Last week, President Muhammadu Buhari admonished the nation’s anti-graft agency, the Economic and Financial Crimes Commission (EFCC), to eschew being used as a tool to serve the interests of politicians.
We tracked two other engaging stories from the Aso Rock Villa for your reading pleasure.
1. Buhari’s sermons on EFCC
Buhari, on March 25, urged the EFCC to continue to be impersonal and fair in the discharge of its duties.
Speaking at the unveiling of EFCC’s Standard Operating Procedures, Policies and Manuals in Abuja, the President said: “I must advise the leadership and operatives of this Commission to resist the temptation of being used for partisan politics or be dragged into personal disputes.”
Buhari’s preachments are an attestation to the growing allegation that the EFCC may have been compromised, and transformed into a tool used to fight perceived political enemies. Though this perception is not new, it has remained strong even under the Buhari-led administration.
In what raised several eyebrows, the then APC Chairman, Adams Oshiomhole, once hinted that transgressing politicians who choose to cross over to the ruling party, would have their ‘sins’ forgiven. This, incidentally, appears to have played in favour of some.
Arguably, Buhari’s admonitions seem not to have addressed the larger structural issues weighing down the organization. Admittedly, the weakening of the institution has been driven by abuses from within the presidency.
The President must, therefore, take responsibility, even within the brief period left for his administration, to strengthen the EFCC and ensure that the body stays true to statutory tasks as set out by law.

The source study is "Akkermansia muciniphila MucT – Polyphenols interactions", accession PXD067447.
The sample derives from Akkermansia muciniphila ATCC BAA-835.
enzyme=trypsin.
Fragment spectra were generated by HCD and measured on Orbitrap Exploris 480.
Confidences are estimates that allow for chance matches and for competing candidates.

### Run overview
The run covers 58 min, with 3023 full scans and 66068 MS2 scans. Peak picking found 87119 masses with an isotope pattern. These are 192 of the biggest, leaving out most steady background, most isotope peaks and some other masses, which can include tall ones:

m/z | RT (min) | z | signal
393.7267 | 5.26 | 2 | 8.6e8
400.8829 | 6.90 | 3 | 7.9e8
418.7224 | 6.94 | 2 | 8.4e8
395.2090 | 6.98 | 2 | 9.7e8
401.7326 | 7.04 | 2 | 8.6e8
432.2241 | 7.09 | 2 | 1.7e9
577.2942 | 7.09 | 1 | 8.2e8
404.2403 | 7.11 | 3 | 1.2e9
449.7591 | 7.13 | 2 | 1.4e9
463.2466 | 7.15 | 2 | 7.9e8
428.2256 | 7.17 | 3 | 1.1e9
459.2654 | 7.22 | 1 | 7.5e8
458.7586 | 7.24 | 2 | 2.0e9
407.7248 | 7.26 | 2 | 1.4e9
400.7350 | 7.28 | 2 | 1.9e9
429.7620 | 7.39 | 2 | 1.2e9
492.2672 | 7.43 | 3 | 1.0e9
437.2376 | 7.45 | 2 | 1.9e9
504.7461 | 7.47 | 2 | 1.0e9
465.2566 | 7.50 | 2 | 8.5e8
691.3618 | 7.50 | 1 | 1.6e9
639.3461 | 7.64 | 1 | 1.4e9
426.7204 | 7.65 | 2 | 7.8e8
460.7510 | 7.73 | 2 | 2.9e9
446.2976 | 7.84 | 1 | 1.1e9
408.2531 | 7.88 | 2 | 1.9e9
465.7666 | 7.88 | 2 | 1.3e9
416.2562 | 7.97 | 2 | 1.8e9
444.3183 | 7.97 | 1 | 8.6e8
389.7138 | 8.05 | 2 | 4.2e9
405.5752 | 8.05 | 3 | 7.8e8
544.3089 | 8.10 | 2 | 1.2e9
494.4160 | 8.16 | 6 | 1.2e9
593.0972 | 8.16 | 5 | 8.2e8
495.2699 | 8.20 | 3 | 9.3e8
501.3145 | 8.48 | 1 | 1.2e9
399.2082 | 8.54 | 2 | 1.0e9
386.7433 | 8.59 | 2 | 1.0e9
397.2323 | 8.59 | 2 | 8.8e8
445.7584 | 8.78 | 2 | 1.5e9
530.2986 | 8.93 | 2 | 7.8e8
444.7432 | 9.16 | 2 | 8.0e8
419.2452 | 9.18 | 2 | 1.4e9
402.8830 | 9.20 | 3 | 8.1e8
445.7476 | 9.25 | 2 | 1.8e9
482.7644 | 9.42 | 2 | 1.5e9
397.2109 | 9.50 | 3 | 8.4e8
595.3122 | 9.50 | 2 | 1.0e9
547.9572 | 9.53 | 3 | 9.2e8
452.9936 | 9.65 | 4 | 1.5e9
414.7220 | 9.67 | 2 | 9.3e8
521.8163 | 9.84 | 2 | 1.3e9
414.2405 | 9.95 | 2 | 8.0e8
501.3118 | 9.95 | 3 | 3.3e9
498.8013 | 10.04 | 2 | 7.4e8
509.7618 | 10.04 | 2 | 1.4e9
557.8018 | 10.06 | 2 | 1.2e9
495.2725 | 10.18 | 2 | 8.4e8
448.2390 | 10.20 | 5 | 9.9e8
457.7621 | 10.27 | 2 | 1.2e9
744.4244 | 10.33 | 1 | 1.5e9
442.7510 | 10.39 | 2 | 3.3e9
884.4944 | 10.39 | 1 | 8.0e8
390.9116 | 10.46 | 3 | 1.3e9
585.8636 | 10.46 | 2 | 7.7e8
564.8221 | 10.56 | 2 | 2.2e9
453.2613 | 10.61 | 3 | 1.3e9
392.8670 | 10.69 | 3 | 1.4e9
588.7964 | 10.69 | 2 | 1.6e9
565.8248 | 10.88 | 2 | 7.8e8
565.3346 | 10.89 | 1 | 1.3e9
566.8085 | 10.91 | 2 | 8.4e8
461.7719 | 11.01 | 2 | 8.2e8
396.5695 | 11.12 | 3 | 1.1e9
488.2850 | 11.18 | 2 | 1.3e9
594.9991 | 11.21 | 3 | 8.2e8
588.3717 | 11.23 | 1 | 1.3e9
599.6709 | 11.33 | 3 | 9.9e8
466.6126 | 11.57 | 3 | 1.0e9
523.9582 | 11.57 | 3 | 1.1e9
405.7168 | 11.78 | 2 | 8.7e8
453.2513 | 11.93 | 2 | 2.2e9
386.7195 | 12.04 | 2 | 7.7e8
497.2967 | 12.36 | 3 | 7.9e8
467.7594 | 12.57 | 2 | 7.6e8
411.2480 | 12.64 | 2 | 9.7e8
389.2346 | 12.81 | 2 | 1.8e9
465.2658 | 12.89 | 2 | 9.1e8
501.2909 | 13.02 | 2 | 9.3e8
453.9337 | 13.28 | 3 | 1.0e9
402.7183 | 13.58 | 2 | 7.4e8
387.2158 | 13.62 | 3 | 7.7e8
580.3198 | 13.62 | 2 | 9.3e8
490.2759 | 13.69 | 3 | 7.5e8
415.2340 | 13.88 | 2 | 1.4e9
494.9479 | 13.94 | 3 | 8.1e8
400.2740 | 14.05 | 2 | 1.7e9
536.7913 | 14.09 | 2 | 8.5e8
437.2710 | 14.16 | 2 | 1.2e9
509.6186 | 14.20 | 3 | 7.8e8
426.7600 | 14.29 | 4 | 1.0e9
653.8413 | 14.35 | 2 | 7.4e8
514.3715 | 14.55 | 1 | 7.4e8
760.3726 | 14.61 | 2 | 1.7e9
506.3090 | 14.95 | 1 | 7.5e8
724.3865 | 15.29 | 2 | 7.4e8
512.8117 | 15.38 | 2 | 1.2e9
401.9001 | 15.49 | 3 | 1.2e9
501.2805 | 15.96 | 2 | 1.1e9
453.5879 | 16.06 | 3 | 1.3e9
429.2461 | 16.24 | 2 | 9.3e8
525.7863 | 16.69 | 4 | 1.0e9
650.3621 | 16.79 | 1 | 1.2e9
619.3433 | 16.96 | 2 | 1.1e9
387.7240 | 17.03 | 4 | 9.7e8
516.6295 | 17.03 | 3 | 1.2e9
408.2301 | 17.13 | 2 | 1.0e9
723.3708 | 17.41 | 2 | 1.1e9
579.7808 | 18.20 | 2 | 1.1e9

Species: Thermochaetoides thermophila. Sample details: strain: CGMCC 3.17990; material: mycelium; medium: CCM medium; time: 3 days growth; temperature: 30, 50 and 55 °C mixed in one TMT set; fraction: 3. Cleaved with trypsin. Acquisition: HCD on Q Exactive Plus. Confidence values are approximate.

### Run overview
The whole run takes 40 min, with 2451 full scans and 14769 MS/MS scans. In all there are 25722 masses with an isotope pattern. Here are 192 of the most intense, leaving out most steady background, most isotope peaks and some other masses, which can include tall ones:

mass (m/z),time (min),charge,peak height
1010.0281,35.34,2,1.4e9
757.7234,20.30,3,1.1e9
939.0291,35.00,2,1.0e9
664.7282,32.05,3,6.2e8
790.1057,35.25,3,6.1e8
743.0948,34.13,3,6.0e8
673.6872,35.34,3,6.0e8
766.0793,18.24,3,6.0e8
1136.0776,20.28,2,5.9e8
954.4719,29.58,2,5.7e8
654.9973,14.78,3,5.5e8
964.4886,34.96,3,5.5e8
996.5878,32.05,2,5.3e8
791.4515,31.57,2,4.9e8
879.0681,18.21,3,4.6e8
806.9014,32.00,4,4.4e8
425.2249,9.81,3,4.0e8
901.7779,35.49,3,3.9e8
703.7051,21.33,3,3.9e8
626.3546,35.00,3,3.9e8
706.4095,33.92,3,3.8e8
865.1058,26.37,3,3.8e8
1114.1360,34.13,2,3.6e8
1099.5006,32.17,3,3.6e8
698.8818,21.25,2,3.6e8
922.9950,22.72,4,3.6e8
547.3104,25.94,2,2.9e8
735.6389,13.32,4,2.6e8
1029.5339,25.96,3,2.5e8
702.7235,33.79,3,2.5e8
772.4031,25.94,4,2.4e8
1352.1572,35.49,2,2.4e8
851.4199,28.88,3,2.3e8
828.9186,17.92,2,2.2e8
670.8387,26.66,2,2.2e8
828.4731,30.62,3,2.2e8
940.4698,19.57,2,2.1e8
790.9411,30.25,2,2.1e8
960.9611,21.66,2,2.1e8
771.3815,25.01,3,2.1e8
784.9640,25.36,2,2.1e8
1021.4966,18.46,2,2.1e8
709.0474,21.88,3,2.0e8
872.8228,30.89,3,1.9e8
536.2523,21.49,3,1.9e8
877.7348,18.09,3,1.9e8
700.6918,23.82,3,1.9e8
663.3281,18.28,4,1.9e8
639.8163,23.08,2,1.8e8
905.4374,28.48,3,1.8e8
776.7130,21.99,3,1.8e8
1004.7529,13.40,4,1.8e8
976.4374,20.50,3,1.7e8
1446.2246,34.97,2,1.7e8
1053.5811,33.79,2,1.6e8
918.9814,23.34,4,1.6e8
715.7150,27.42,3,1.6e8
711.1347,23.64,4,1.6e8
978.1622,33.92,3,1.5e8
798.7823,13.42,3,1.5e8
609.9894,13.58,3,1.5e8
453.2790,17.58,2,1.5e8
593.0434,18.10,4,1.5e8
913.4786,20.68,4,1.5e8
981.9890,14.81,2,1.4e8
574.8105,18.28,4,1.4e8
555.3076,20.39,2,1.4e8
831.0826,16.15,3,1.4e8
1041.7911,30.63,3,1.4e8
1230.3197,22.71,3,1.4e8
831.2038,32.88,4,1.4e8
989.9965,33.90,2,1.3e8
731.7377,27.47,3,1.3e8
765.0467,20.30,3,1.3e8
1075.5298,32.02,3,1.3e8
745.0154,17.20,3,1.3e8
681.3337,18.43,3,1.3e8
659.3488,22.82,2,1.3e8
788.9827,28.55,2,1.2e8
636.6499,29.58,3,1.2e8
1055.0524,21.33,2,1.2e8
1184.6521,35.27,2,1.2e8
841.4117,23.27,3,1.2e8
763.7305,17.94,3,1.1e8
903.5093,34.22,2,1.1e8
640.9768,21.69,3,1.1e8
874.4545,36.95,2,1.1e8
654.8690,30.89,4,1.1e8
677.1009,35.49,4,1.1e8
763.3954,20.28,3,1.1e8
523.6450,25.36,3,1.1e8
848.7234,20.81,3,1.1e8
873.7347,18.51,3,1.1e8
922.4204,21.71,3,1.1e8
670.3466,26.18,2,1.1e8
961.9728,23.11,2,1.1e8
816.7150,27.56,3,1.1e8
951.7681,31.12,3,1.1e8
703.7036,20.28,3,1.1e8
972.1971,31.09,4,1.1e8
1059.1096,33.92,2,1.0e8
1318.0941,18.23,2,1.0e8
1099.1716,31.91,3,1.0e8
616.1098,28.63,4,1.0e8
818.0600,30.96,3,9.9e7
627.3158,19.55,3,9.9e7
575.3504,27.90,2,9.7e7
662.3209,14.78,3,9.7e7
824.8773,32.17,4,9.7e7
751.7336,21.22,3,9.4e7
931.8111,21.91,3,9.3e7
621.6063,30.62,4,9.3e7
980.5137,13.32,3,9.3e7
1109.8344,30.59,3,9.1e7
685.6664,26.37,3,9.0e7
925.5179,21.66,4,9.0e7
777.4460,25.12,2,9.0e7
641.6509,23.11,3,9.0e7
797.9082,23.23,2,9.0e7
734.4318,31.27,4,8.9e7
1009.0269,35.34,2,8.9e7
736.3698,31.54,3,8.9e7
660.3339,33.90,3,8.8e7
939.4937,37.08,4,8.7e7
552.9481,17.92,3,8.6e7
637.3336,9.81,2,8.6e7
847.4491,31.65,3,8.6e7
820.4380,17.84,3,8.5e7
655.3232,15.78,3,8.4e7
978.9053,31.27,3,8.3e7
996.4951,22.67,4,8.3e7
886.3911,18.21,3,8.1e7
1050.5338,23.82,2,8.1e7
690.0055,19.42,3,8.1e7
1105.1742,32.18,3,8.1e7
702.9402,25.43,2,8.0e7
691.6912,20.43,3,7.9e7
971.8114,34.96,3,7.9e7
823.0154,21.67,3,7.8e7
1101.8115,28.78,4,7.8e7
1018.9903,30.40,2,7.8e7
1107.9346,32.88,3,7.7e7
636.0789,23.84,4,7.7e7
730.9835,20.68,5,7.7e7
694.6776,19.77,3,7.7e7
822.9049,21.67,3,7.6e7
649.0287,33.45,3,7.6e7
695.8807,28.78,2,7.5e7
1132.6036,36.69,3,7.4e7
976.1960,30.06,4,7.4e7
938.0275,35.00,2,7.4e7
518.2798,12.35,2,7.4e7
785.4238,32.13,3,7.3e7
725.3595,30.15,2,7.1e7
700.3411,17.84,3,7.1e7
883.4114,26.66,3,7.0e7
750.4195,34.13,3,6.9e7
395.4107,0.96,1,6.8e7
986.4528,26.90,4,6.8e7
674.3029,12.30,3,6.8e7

The EFCC Chairman, Abdulrasheed Bawa, must also live up to the oath of office and ensure that the Commission does not derail from discharging its constitutional duties outside the prisms of fairness, transparency, and accountability.
Two other talking points
2. Osinbajo’s revelation on healthcare delivery
On March 24, Vice President Yemi Osinbajo revealed why the Federal Government cannot fund healthcare delivery through budgetary allocation alone.
Osinbajo stated this at a primary healthcare summit organised by the National Primary Health Care Development Agency (NPHCDA).
“There’s no way that healthcare funding can be paid by the government budget alone. It is simply impossible. The size of the Federal Government budget itself is so constrained that there is absolutely no way that we can expect to fund healthcare by just budgets,” he said.
The Vice President’s honest submission speaks to the dysfunctional state of Nigeria’s healthcare delivery system. Indeed, the rot tells why the health sector has been bedeviled by brain drain and medical tourism has become almost a state policy.
Perhaps, more befuddling is the irreconcilable fact that the crises persist even in the face of of increased budgetary allocation to the sector by 123.6 per cent in the last five years, according to the Director General, Budget Office of the Federation (BoF), Ben Akabueze.
There is, therefore, an urgent need to interrogate the entire system and hold to account public officials who have become a wedge in the system.
3. Buhari’s usual condemnation
President Buhari, on March 23, condemned the terrorist attacks on four locations in Kaura Local Government Area of Kaduna State in which two soldiers and tens of others were killed.
In a statement issued by the President’s Senior Special Assistant on Media and Publicity, Garba Shehu, he said: “The primitive and cowardly attack on innocent civilians, law enforcement officials and the destruction of houses and shops are extremely painful and condemnable. The nation mourns with the Kagoro community, where the attacks took place and the military which lost their brave compatriots.”
Buhari’s faulty steps in containing the country’s burgeoning security challenges have long become a source of great concern. The culture of serial condemnations without appropriate actions to ameliorate the situation are inexcusable.
Mr. President must acknowledge the truth, and that is that his regime would most likely be remembered for subjecting Nigerians to unimaginable security challenges. And, it is doubtful if he would perform any magic in the months leading up to his exit from power.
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